Rep. Smith Recognized for Work Fighting Anti-Semitism
U.S. Rep. Chris Smith (NJ-04) was the honored guest speaker at the Center for Jewish Life Testimonial Dinner held Feb. 8 in Marlboro, N.J. Attended by over 300 people, the event celebrated the 11th anniversary of the Center and its mission of providing a spiritual home for Jewish families of diverse backgrounds and affiliations.
Congressman Smith was invited to give the keynote address in recognition of his work in Congress on human rights, especially his commitment to combating anti-Semitism.
“When political leaders fail to lead or denounce anti-Semitic violence, the void is not only demoralizing to the victims but silence actually enables the wrongdoing,” Smith said. “Silence by elected officials in particular conveys approval—or at least acquiescence—and can contribute to a climate of fear and a sense of vulnerability.”
“History has taught us that silence is not an option. It has been said that to sin by silence when they should speak makes cowards of men,” said Smith. “We must do more.”
Rabbi Yossi Kanelsky, Spiritual Leader of the Center for Jewish Life, thanked Congressman Smith for his decades of work in support of religious freedoms and presented Mr. Smith with a leadership award featuring a gold-plated depiction of the Western Wall, the holy Jewish site of prayer and pilgrimage. Its inscription read: "For Your Outstanding Leadership and Vision and Confronting Anti-Semitism at Home and Abroad."
“This is presented with esteem and admiration for your outstanding leadership and vision and for confronting anti-Semitism at home and abroad,” said Rabbi Kanelsky.
The Center for Jewish Life provides a place for approximately 2,000 Russian-American Jews from Monmouth, Middlesex and Ocean Counties to learn to embrace their Judaism long denied them in Russia. The Center is a testament to the freedoms that America holds dear: the right to assemble, worship and live free of religious persecution.
Joshua Block, CEO and President of the Israel Project based in Washington, D.C., who also addressed the attendees, said Smith’s long history of fighting anti-Semitism had strong meaning for the Russian Jewish Community.
“Congressman Smith delivered a powerful and personal address calling for elected officials on both sides of the aisle, and civic and religious leaders of all faiths and backgrounds to fight the rising tide of anti-Semitism around the world, and here at home, especially on college campuses,” Block said. “His long history of involvement on this issue and fighting for religious freedom was especially poignant for the Russian Jewish community, so many of whom suffered and sacrificed under the tyranny of Soviet Russia just for being Jews. Now as Americans, they are so proud to be Jews, and lead the fight for others, inspired by the Congressman's strong call to defend liberty and give a voice to those who yearn to be free.”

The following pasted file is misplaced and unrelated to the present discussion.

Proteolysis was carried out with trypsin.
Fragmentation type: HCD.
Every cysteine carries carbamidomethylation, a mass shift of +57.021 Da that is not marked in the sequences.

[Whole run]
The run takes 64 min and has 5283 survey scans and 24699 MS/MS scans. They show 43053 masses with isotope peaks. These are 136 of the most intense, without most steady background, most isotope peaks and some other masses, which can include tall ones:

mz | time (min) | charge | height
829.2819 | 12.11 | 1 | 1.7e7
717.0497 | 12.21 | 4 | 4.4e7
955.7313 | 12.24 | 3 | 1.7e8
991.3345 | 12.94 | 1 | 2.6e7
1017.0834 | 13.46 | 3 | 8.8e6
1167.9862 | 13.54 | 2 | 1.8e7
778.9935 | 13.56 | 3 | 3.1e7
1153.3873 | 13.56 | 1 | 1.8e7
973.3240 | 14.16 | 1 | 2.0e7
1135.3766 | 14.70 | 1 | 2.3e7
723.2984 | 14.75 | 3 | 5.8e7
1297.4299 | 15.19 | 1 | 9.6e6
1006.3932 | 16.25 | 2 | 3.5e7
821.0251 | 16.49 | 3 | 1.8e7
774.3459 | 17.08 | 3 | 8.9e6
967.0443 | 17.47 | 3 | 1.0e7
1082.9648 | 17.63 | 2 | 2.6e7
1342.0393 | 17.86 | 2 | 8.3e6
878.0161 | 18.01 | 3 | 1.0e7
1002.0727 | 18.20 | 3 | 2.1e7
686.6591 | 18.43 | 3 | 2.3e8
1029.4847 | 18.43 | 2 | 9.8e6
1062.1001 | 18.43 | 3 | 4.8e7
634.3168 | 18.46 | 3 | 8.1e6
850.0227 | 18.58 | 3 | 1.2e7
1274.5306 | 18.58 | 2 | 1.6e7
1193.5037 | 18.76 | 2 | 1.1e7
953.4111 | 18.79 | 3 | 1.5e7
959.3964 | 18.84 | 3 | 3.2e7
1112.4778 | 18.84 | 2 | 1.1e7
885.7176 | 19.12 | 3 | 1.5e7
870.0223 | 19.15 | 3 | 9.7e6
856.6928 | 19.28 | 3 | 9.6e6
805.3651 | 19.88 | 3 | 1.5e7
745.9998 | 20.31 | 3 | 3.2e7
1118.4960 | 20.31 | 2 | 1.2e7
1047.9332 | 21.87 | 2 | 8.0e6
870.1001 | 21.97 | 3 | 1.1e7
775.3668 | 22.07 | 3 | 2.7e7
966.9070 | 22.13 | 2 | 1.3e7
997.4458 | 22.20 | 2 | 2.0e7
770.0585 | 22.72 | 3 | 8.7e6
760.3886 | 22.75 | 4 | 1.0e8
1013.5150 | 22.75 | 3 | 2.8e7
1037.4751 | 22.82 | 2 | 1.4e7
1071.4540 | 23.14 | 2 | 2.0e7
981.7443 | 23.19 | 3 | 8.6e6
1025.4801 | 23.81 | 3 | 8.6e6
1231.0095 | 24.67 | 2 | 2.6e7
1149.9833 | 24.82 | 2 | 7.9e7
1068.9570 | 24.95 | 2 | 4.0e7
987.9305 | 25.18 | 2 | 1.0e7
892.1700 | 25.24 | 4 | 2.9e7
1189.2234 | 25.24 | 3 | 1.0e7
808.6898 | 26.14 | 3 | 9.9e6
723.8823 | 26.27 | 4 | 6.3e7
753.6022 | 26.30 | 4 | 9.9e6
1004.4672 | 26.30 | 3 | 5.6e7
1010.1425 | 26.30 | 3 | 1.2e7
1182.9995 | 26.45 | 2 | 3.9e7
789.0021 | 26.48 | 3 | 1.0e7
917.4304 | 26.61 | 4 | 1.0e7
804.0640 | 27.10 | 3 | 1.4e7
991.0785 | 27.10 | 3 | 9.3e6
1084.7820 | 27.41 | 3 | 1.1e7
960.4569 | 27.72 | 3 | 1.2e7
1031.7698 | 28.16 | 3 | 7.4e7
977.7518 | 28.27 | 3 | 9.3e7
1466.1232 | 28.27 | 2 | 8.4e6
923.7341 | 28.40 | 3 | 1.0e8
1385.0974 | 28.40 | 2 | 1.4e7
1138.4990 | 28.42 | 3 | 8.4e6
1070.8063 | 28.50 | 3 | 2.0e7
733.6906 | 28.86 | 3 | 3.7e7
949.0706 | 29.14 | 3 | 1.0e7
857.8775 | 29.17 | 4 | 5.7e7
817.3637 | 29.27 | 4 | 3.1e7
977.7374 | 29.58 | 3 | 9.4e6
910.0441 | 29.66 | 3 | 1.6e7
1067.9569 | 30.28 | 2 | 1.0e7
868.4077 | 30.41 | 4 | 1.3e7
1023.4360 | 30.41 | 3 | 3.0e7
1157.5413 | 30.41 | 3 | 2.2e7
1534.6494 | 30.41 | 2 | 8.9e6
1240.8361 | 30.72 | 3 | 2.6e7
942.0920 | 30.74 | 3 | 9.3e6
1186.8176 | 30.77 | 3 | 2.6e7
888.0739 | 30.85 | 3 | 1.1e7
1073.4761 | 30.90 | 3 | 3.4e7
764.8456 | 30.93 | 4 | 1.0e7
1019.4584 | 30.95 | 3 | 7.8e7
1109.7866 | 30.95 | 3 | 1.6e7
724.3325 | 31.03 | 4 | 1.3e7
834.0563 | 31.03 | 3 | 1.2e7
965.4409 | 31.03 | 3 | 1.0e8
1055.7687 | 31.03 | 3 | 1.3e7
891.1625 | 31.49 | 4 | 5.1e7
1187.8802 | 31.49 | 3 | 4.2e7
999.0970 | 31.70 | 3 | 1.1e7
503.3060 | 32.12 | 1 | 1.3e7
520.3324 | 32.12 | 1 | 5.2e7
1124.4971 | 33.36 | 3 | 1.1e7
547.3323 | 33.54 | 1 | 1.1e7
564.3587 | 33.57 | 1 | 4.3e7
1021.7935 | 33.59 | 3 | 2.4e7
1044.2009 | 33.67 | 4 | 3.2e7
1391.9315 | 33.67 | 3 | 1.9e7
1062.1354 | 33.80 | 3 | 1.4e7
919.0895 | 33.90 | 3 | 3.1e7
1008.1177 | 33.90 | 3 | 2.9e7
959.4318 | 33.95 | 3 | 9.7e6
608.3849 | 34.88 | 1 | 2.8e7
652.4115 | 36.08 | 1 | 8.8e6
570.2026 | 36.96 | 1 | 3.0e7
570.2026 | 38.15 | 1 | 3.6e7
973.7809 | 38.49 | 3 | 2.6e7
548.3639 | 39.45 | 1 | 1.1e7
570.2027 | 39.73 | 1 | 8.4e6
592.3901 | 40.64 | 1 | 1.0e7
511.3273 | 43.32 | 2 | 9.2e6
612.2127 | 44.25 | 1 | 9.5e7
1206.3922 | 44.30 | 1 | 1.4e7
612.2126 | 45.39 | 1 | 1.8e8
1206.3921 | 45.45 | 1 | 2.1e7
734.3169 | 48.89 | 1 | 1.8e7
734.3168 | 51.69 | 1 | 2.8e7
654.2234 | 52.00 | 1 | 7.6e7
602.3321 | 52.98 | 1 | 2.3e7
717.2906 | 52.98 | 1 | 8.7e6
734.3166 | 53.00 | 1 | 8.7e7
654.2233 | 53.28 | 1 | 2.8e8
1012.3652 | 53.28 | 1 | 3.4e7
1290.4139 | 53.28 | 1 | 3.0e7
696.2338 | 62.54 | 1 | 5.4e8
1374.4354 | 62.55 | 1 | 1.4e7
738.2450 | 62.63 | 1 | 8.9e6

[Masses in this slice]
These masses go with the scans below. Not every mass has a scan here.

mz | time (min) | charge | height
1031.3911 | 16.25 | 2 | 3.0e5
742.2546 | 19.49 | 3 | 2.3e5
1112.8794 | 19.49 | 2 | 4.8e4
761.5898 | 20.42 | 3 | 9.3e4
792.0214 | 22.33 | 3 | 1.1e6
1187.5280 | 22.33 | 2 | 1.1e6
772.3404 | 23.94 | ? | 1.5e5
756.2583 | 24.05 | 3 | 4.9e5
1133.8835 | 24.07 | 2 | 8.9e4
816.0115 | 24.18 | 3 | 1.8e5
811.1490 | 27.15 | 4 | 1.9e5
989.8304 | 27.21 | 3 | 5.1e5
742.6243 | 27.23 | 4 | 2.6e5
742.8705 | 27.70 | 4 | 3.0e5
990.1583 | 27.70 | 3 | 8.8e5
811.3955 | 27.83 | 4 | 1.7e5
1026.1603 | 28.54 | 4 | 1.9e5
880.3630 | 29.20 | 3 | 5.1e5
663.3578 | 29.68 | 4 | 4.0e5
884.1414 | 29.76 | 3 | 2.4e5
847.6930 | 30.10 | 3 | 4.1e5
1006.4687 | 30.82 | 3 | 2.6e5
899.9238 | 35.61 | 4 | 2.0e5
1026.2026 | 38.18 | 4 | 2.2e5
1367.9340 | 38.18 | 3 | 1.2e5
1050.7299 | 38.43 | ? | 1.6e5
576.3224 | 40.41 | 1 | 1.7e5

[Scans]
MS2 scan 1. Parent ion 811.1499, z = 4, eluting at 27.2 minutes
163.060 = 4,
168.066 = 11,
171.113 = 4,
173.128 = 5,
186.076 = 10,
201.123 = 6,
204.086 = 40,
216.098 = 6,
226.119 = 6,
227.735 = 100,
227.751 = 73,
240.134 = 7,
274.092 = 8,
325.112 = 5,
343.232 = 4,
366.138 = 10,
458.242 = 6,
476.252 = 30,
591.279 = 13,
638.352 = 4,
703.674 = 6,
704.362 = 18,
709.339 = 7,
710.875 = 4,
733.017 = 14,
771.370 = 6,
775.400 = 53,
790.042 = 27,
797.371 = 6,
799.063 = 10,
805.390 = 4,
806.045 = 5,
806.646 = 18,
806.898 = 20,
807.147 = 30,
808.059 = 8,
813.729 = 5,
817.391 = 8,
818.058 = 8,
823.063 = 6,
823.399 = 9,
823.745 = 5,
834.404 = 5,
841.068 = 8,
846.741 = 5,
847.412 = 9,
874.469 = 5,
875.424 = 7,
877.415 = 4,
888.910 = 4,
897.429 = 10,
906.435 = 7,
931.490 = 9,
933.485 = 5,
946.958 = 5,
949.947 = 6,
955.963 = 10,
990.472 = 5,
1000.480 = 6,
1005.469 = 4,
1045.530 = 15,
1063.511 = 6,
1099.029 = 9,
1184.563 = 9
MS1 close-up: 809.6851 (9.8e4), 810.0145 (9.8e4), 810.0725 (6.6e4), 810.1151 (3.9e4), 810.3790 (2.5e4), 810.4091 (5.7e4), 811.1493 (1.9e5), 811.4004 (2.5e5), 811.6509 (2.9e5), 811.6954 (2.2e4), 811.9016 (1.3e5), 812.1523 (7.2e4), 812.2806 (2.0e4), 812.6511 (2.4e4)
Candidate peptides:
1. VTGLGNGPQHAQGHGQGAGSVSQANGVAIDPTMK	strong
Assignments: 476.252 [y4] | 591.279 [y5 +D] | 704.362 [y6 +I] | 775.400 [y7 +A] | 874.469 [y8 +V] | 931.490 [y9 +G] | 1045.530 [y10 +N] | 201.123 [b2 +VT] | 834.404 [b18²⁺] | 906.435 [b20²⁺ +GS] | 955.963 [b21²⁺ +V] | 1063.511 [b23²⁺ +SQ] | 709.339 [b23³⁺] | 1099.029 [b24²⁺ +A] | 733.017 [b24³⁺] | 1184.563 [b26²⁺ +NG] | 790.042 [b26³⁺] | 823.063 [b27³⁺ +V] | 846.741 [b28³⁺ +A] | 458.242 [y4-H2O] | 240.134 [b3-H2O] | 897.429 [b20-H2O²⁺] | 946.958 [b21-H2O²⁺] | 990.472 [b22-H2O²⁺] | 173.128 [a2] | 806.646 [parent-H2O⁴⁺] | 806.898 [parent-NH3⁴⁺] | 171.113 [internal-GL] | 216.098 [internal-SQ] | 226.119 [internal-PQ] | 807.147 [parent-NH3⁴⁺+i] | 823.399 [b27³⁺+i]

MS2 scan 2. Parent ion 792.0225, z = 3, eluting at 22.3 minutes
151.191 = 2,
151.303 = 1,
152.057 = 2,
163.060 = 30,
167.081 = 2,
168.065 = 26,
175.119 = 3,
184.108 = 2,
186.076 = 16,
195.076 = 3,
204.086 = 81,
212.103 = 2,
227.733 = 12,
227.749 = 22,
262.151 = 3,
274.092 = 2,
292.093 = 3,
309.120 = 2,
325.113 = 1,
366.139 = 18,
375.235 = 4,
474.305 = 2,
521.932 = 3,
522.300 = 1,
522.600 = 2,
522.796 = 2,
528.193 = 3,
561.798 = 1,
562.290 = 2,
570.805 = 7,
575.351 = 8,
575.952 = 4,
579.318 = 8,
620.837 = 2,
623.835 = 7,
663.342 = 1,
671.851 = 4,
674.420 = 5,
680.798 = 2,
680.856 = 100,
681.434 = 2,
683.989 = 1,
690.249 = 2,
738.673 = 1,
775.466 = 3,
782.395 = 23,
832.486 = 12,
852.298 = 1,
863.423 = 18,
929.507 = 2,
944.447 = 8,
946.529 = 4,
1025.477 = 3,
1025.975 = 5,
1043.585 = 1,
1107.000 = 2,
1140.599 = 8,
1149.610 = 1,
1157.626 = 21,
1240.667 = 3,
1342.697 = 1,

Feted as part of the anniversary celebration were: Yan and Lena Feldman who were named Guests of Honor; Alexander and Tatyana Smertenko, who received the Community Service Award; Igor and Irina Cherny, who received the Community Partnership Award; and Israel Libus, who received the Lifetime Achievement Award.
In his remarks, Smith congratulated all the honorees, as well as the event’s organizers. He also recounted his trips and experiences in the former Soviet Union, where many Soviet Jews, or “Refusniks,” sought safe haven for their families. Thousands settled in America, including New Jersey.
“On each trip and for hours on end, we heard stories of Soviet physical and mental abuse, systematic harassment, gulags and psychiatric prisons, and an array of seemingly wanton, brutal acts of anti-Semitism,” Smith said. “The Soviet system, militantly atheistic and morally incoherent, wouldn't let Jews leave, but didn't want Jews to stay either—a bizarre paradox.”
Well known former Soviet refusnik and religious prisoner Natan Sharansky twice testified at hearings Smith chaired.
“He proposed what he called a simple test to help us distinguish legitimate criticism of Israel from anti-Semitism,” Smith said. “He called it the three Ds: Demonization, double standard, and de-legitimization.”
Smith recounted Sharansky saying that when Israel’s actions are demonized and blown out of all sensible proportion, such as when comparisons are made between Israelis and Nazis, it is likely anti-Semitism. Additionally, Sharansky told of how anti-Semitism is to blame when a double standard exists such as when criticism of Israel is applied selectively, or when Israel is singled out for human rights abuses while the behavior of major human rights abusers—such as China, Iran, Cuba, and Syria—are largely ignored. Finally, if Israel is de-legitimized when its fundamental right to exist is denied, anti-Semitism is the likely culprit.
Rep. Smith has long been a congressional leader in the fight against anti-Semitism. He is the author of the provisions of the Global Anti-Semitism Review Act of 2004 that created the Office to Monitor and Combat Anti-Semitism within the U.S. State Department.
In 2009, he delivered the keynote address at the Interparliamentary Coalition Combating Anti-Semitism London conference. As a result of his landmark 2002 hearing, “Escalating Anti-Semitic Violence in Europe,” he led a congressional drive to place the issue of combating anti-Semitism at the top of the Organization for Security and Cooperation in Europe (OSCE) agenda. As a result, in 2004 the OSCE adopted new norms for its 56 member states on fighting anti-Semitism. In the early 1980s, his first trips abroad as a member of Congress were to the former Soviet Union, where he fought for the release of Jewish “refuseniks,” and in the 1990s, he chaired Congress’s first hearings on anti-Semitism.
Smith is co-chairman of U.S. Helsinki Commission and an Executive Member of the Tom Lantos Human Rights Commission.